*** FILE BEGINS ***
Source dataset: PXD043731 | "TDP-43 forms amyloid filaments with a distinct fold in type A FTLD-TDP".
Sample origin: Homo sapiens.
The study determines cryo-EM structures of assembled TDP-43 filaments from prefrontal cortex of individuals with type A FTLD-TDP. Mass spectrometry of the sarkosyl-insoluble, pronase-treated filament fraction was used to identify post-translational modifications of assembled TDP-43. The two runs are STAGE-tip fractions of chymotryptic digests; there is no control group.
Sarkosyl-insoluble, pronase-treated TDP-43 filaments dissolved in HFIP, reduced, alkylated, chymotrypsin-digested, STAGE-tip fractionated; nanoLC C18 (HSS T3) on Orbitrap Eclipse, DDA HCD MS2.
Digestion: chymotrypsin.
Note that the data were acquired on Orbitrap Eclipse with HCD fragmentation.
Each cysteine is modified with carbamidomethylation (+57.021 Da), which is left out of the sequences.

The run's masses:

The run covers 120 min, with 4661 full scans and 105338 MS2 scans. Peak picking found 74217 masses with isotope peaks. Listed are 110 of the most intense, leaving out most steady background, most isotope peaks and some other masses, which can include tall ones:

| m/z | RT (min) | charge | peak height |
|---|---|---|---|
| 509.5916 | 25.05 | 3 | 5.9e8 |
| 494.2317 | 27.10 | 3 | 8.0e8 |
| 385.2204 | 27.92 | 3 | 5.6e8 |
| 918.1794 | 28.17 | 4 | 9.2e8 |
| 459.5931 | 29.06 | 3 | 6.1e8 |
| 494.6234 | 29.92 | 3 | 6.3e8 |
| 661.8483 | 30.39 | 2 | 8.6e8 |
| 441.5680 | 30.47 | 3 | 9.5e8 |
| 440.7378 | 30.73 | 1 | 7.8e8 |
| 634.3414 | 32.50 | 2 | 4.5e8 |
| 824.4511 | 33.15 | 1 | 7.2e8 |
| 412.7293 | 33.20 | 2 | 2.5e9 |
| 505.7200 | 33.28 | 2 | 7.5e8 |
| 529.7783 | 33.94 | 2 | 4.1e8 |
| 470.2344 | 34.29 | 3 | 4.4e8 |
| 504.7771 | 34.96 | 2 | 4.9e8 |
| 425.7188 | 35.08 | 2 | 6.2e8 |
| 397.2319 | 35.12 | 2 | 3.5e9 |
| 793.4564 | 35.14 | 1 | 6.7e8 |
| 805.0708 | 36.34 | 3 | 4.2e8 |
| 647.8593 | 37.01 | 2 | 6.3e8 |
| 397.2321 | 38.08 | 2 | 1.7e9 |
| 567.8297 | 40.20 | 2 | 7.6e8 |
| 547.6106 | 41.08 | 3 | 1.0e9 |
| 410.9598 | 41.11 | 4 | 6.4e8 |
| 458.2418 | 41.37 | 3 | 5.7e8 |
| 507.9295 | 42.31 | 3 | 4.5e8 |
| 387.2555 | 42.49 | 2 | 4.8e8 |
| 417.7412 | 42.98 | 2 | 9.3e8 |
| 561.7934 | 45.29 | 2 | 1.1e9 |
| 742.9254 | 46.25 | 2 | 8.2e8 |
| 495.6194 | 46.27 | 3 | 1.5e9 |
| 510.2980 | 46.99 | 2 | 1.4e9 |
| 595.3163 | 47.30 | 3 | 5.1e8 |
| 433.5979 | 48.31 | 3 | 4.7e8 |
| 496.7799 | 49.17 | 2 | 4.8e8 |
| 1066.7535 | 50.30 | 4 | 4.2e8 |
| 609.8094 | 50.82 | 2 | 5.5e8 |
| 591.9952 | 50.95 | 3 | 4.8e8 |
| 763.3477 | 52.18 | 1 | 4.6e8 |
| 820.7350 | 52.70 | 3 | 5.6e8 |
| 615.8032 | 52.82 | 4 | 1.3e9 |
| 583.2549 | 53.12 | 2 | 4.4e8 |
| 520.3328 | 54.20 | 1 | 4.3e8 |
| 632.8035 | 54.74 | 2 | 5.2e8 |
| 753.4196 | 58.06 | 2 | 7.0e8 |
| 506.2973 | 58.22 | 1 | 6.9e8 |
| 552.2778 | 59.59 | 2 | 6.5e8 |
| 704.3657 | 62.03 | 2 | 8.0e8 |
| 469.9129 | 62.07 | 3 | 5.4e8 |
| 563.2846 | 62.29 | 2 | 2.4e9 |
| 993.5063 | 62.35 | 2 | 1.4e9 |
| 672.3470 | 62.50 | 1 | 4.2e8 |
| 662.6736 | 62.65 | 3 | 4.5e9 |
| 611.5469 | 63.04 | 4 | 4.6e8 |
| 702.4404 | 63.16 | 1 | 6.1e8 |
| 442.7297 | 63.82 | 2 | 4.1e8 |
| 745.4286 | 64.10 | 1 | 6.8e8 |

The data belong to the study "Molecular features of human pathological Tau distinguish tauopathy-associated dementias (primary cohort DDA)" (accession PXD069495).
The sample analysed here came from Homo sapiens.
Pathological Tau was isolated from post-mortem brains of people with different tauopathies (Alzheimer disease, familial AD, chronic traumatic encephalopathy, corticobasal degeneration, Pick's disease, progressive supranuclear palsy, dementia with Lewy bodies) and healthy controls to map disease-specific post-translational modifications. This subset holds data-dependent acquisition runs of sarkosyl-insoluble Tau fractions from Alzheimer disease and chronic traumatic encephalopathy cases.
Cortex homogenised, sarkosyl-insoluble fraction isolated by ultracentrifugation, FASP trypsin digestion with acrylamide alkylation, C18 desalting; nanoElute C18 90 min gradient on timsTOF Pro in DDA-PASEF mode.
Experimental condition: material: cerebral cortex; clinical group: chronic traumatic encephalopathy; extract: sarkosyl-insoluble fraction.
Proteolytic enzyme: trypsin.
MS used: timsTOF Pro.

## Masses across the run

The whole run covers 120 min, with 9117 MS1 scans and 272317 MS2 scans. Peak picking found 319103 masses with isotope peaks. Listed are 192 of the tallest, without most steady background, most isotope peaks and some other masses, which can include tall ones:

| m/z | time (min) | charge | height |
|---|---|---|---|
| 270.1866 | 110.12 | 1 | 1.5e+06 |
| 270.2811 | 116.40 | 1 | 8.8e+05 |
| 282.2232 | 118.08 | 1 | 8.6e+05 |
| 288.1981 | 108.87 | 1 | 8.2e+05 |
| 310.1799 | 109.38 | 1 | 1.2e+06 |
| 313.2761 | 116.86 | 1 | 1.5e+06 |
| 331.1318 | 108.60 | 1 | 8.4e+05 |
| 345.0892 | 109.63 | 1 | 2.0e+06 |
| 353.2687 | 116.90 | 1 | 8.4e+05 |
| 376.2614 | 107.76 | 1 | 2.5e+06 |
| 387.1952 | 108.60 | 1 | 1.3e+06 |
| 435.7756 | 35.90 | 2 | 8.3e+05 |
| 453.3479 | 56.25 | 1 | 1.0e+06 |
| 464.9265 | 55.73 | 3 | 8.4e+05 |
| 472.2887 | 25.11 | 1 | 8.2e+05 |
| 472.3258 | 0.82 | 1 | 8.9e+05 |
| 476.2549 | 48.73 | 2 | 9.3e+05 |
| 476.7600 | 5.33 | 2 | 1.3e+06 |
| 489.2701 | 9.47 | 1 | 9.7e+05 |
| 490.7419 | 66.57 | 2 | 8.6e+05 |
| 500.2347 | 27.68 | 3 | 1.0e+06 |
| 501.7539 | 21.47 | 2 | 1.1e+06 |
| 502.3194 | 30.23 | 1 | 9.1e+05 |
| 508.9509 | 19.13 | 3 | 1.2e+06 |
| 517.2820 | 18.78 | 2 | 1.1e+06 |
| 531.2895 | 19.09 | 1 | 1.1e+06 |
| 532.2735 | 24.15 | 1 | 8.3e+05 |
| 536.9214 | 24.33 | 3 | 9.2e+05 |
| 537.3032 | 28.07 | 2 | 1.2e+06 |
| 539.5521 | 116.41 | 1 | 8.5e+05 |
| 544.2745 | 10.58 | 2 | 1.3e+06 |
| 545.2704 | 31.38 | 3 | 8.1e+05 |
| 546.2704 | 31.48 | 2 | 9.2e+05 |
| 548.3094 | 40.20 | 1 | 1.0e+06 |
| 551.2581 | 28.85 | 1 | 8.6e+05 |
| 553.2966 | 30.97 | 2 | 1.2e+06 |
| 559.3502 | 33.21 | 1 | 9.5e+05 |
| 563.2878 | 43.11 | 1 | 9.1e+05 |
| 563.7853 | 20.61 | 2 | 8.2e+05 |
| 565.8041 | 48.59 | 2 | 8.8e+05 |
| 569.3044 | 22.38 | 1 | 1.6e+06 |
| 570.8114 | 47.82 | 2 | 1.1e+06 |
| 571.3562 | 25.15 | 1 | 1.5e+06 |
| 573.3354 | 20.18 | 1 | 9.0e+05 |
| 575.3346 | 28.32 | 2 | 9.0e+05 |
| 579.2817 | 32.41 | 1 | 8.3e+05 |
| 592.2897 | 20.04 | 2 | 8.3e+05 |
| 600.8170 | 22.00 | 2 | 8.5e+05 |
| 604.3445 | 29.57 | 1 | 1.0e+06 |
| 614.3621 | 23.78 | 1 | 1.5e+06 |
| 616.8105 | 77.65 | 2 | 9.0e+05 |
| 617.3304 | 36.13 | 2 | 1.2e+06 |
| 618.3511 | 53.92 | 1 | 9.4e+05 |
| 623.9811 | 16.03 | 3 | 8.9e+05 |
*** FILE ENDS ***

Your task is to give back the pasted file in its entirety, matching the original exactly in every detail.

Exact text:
Source dataset: PXD043731 | "TDP-43 forms amyloid filaments with a distinct fold in type A FTLD-TDP".
Sample origin: Homo sapiens.
The study determines cryo-EM structures of assembled TDP-43 filaments from prefrontal cortex of individuals with type A FTLD-TDP. Mass spectrometry of the sarkosyl-insoluble, pronase-treated filament fraction was used to identify post-translational modifications of assembled TDP-43. The two runs are STAGE-tip fractions of chymotryptic digests; there is no control group.
Sarkosyl-insoluble, pronase-treated TDP-43 filaments dissolved in HFIP, reduced, alkylated, chymotrypsin-digested, STAGE-tip fractionated; nanoLC C18 (HSS T3) on Orbitrap Eclipse, DDA HCD MS2.
Digestion: chymotrypsin.
Note that the data were acquired on Orbitrap Eclipse with HCD fragmentation.
Each cysteine is modified with carbamidomethylation (+57.021 Da), which is left out of the sequences.

The run's masses:

The run covers 120 min, with 4661 full scans and 105338 MS2 scans. Peak picking found 74217 masses with isotope peaks. Listed are 110 of the most intense, leaving out most steady background, most isotope peaks and some other masses, which can include tall ones:

| m/z | RT (min) | charge | peak height |
|---|---|---|---|
| 509.5916 | 25.05 | 3 | 5.9e8 |
| 494.2317 | 27.10 | 3 | 8.0e8 |
| 385.2204 | 27.92 | 3 | 5.6e8 |
| 918.1794 | 28.17 | 4 | 9.2e8 |
| 459.5931 | 29.06 | 3 | 6.1e8 |
| 494.6234 | 29.92 | 3 | 6.3e8 |
| 661.8483 | 30.39 | 2 | 8.6e8 |
| 441.5680 | 30.47 | 3 | 9.5e8 |
| 440.7378 | 30.73 | 1 | 7.8e8 |
| 634.3414 | 32.50 | 2 | 4.5e8 |
| 824.4511 | 33.15 | 1 | 7.2e8 |
| 412.7293 | 33.20 | 2 | 2.5e9 |
| 505.7200 | 33.28 | 2 | 7.5e8 |
| 529.7783 | 33.94 | 2 | 4.1e8 |
| 470.2344 | 34.29 | 3 | 4.4e8 |
| 504.7771 | 34.96 | 2 | 4.9e8 |
| 425.7188 | 35.08 | 2 | 6.2e8 |
| 397.2319 | 35.12 | 2 | 3.5e9 |
| 793.4564 | 35.14 | 1 | 6.7e8 |
| 805.0708 | 36.34 | 3 | 4.2e8 |
| 647.8593 | 37.01 | 2 | 6.3e8 |
| 397.2321 | 38.08 | 2 | 1.7e9 |
| 567.8297 | 40.20 | 2 | 7.6e8 |
| 547.6106 | 41.08 | 3 | 1.0e9 |
| 410.9598 | 41.11 | 4 | 6.4e8 |
| 458.2418 | 41.37 | 3 | 5.7e8 |
| 507.9295 | 42.31 | 3 | 4.5e8 |
| 387.2555 | 42.49 | 2 | 4.8e8 |
| 417.7412 | 42.98 | 2 | 9.3e8 |
| 561.7934 | 45.29 | 2 | 1.1e9 |
| 742.9254 | 46.25 | 2 | 8.2e8 |
| 495.6194 | 46.27 | 3 | 1.5e9 |
| 510.2980 | 46.99 | 2 | 1.4e9 |
| 595.3163 | 47.30 | 3 | 5.1e8 |
| 433.5979 | 48.31 | 3 | 4.7e8 |
| 496.7799 | 49.17 | 2 | 4.8e8 |
| 1066.7535 | 50.30 | 4 | 4.2e8 |
| 609.8094 | 50.82 | 2 | 5.5e8 |
| 591.9952 | 50.95 | 3 | 4.8e8 |
| 763.3477 | 52.18 | 1 | 4.6e8 |
| 820.7350 | 52.70 | 3 | 5.6e8 |
| 615.8032 | 52.82 | 4 | 1.3e9 |
| 583.2549 | 53.12 | 2 | 4.4e8 |
| 520.3328 | 54.20 | 1 | 4.3e8 |
| 632.8035 | 54.74 | 2 | 5.2e8 |
| 753.4196 | 58.06 | 2 | 7.0e8 |
| 506.2973 | 58.22 | 1 | 6.9e8 |
| 552.2778 | 59.59 | 2 | 6.5e8 |
| 704.3657 | 62.03 | 2 | 8.0e8 |
| 469.9129 | 62.07 | 3 | 5.4e8 |
| 563.2846 | 62.29 | 2 | 2.4e9 |
| 993.5063 | 62.35 | 2 | 1.4e9 |
| 672.3470 | 62.50 | 1 | 4.2e8 |
| 662.6736 | 62.65 | 3 | 4.5e9 |
| 611.5469 | 63.04 | 4 | 4.6e8 |
| 702.4404 | 63.16 | 1 | 6.1e8 |
| 442.7297 | 63.82 | 2 | 4.1e8 |
| 745.4286 | 64.10 | 1 | 6.8e8 |

The data belong to the study "Molecular features of human pathological Tau distinguish tauopathy-associated dementias (primary cohort DDA)" (accession PXD069495).
The sample analysed here came from Homo sapiens.
Pathological Tau was isolated from post-mortem brains of people with different tauopathies (Alzheimer disease, familial AD, chronic traumatic encephalopathy, corticobasal degeneration, Pick's disease, progressive supranuclear palsy, dementia with Lewy bodies) and healthy controls to map disease-specific post-translational modifications. This subset holds data-dependent acquisition runs of sarkosyl-insoluble Tau fractions from Alzheimer disease and chronic traumatic encephalopathy cases.
Cortex homogenised, sarkosyl-insoluble fraction isolated by ultracentrifugation, FASP trypsin digestion with acrylamide alkylation, C18 desalting; nanoElute C18 90 min gradient on timsTOF Pro in DDA-PASEF mode.
Experimental condition: material: cerebral cortex; clinical group: chronic traumatic encephalopathy; extract: sarkosyl-insoluble fraction.
Proteolytic enzyme: trypsin.
MS used: timsTOF Pro.

## Masses across the run

The whole run covers 120 min, with 9117 MS1 scans and 272317 MS2 scans. Peak picking found 319103 masses with isotope peaks. Listed are 192 of the tallest, without most steady background, most isotope peaks and some other masses, which can include tall ones:

| m/z | time (min) | charge | height |
|---|---|---|---|
| 270.1866 | 110.12 | 1 | 1.5e+06 |
| 270.2811 | 116.40 | 1 | 8.8e+05 |
| 282.2232 | 118.08 | 1 | 8.6e+05 |
| 288.1981 | 108.87 | 1 | 8.2e+05 |
| 310.1799 | 109.38 | 1 | 1.2e+06 |
| 313.2761 | 116.86 | 1 | 1.5e+06 |
| 331.1318 | 108.60 | 1 | 8.4e+05 |
| 345.0892 | 109.63 | 1 | 2.0e+06 |
| 353.2687 | 116.90 | 1 | 8.4e+05 |
| 376.2614 | 107.76 | 1 | 2.5e+06 |
| 387.1952 | 108.60 | 1 | 1.3e+06 |
| 435.7756 | 35.90 | 2 | 8.3e+05 |
| 453.3479 | 56.25 | 1 | 1.0e+06 |
| 464.9265 | 55.73 | 3 | 8.4e+05 |
| 472.2887 | 25.11 | 1 | 8.2e+05 |
| 472.3258 | 0.82 | 1 | 8.9e+05 |
| 476.2549 | 48.73 | 2 | 9.3e+05 |
| 476.7600 | 5.33 | 2 | 1.3e+06 |
| 489.2701 | 9.47 | 1 | 9.7e+05 |
| 490.7419 | 66.57 | 2 | 8.6e+05 |
| 500.2347 | 27.68 | 3 | 1.0e+06 |
| 501.7539 | 21.47 | 2 | 1.1e+06 |
| 502.3194 | 30.23 | 1 | 9.1e+05 |
| 508.9509 | 19.13 | 3 | 1.2e+06 |
| 517.2820 | 18.78 | 2 | 1.1e+06 |
| 531.2895 | 19.09 | 1 | 1.1e+06 |
| 532.2735 | 24.15 | 1 | 8.3e+05 |
| 536.9214 | 24.33 | 3 | 9.2e+05 |
| 537.3032 | 28.07 | 2 | 1.2e+06 |
| 539.5521 | 116.41 | 1 | 8.5e+05 |
| 544.2745 | 10.58 | 2 | 1.3e+06 |
| 545.2704 | 31.38 | 3 | 8.1e+05 |
| 546.2704 | 31.48 | 2 | 9.2e+05 |
| 548.3094 | 40.20 | 1 | 1.0e+06 |
| 551.2581 | 28.85 | 1 | 8.6e+05 |
| 553.2966 | 30.97 | 2 | 1.2e+06 |
| 559.3502 | 33.21 | 1 | 9.5e+05 |
| 563.2878 | 43.11 | 1 | 9.1e+05 |
| 563.7853 | 20.61 | 2 | 8.2e+05 |
| 565.8041 | 48.59 | 2 | 8.8e+05 |
| 569.3044 | 22.38 | 1 | 1.6e+06 |
| 570.8114 | 47.82 | 2 | 1.1e+06 |
| 571.3562 | 25.15 | 1 | 1.5e+06 |
| 573.3354 | 20.18 | 1 | 9.0e+05 |
| 575.3346 | 28.32 | 2 | 9.0e+05 |
| 579.2817 | 32.41 | 1 | 8.3e+05 |
| 592.2897 | 20.04 | 2 | 8.3e+05 |
| 600.8170 | 22.00 | 2 | 8.5e+05 |
| 604.3445 | 29.57 | 1 | 1.0e+06 |
| 614.3621 | 23.78 | 1 | 1.5e+06 |
| 616.8105 | 77.65 | 2 | 9.0e+05 |
| 617.3304 | 36.13 | 2 | 1.2e+06 |
| 618.3511 | 53.92 | 1 | 9.4e+05 |
| 623.9811 | 16.03 | 3 | 8.9e+05 |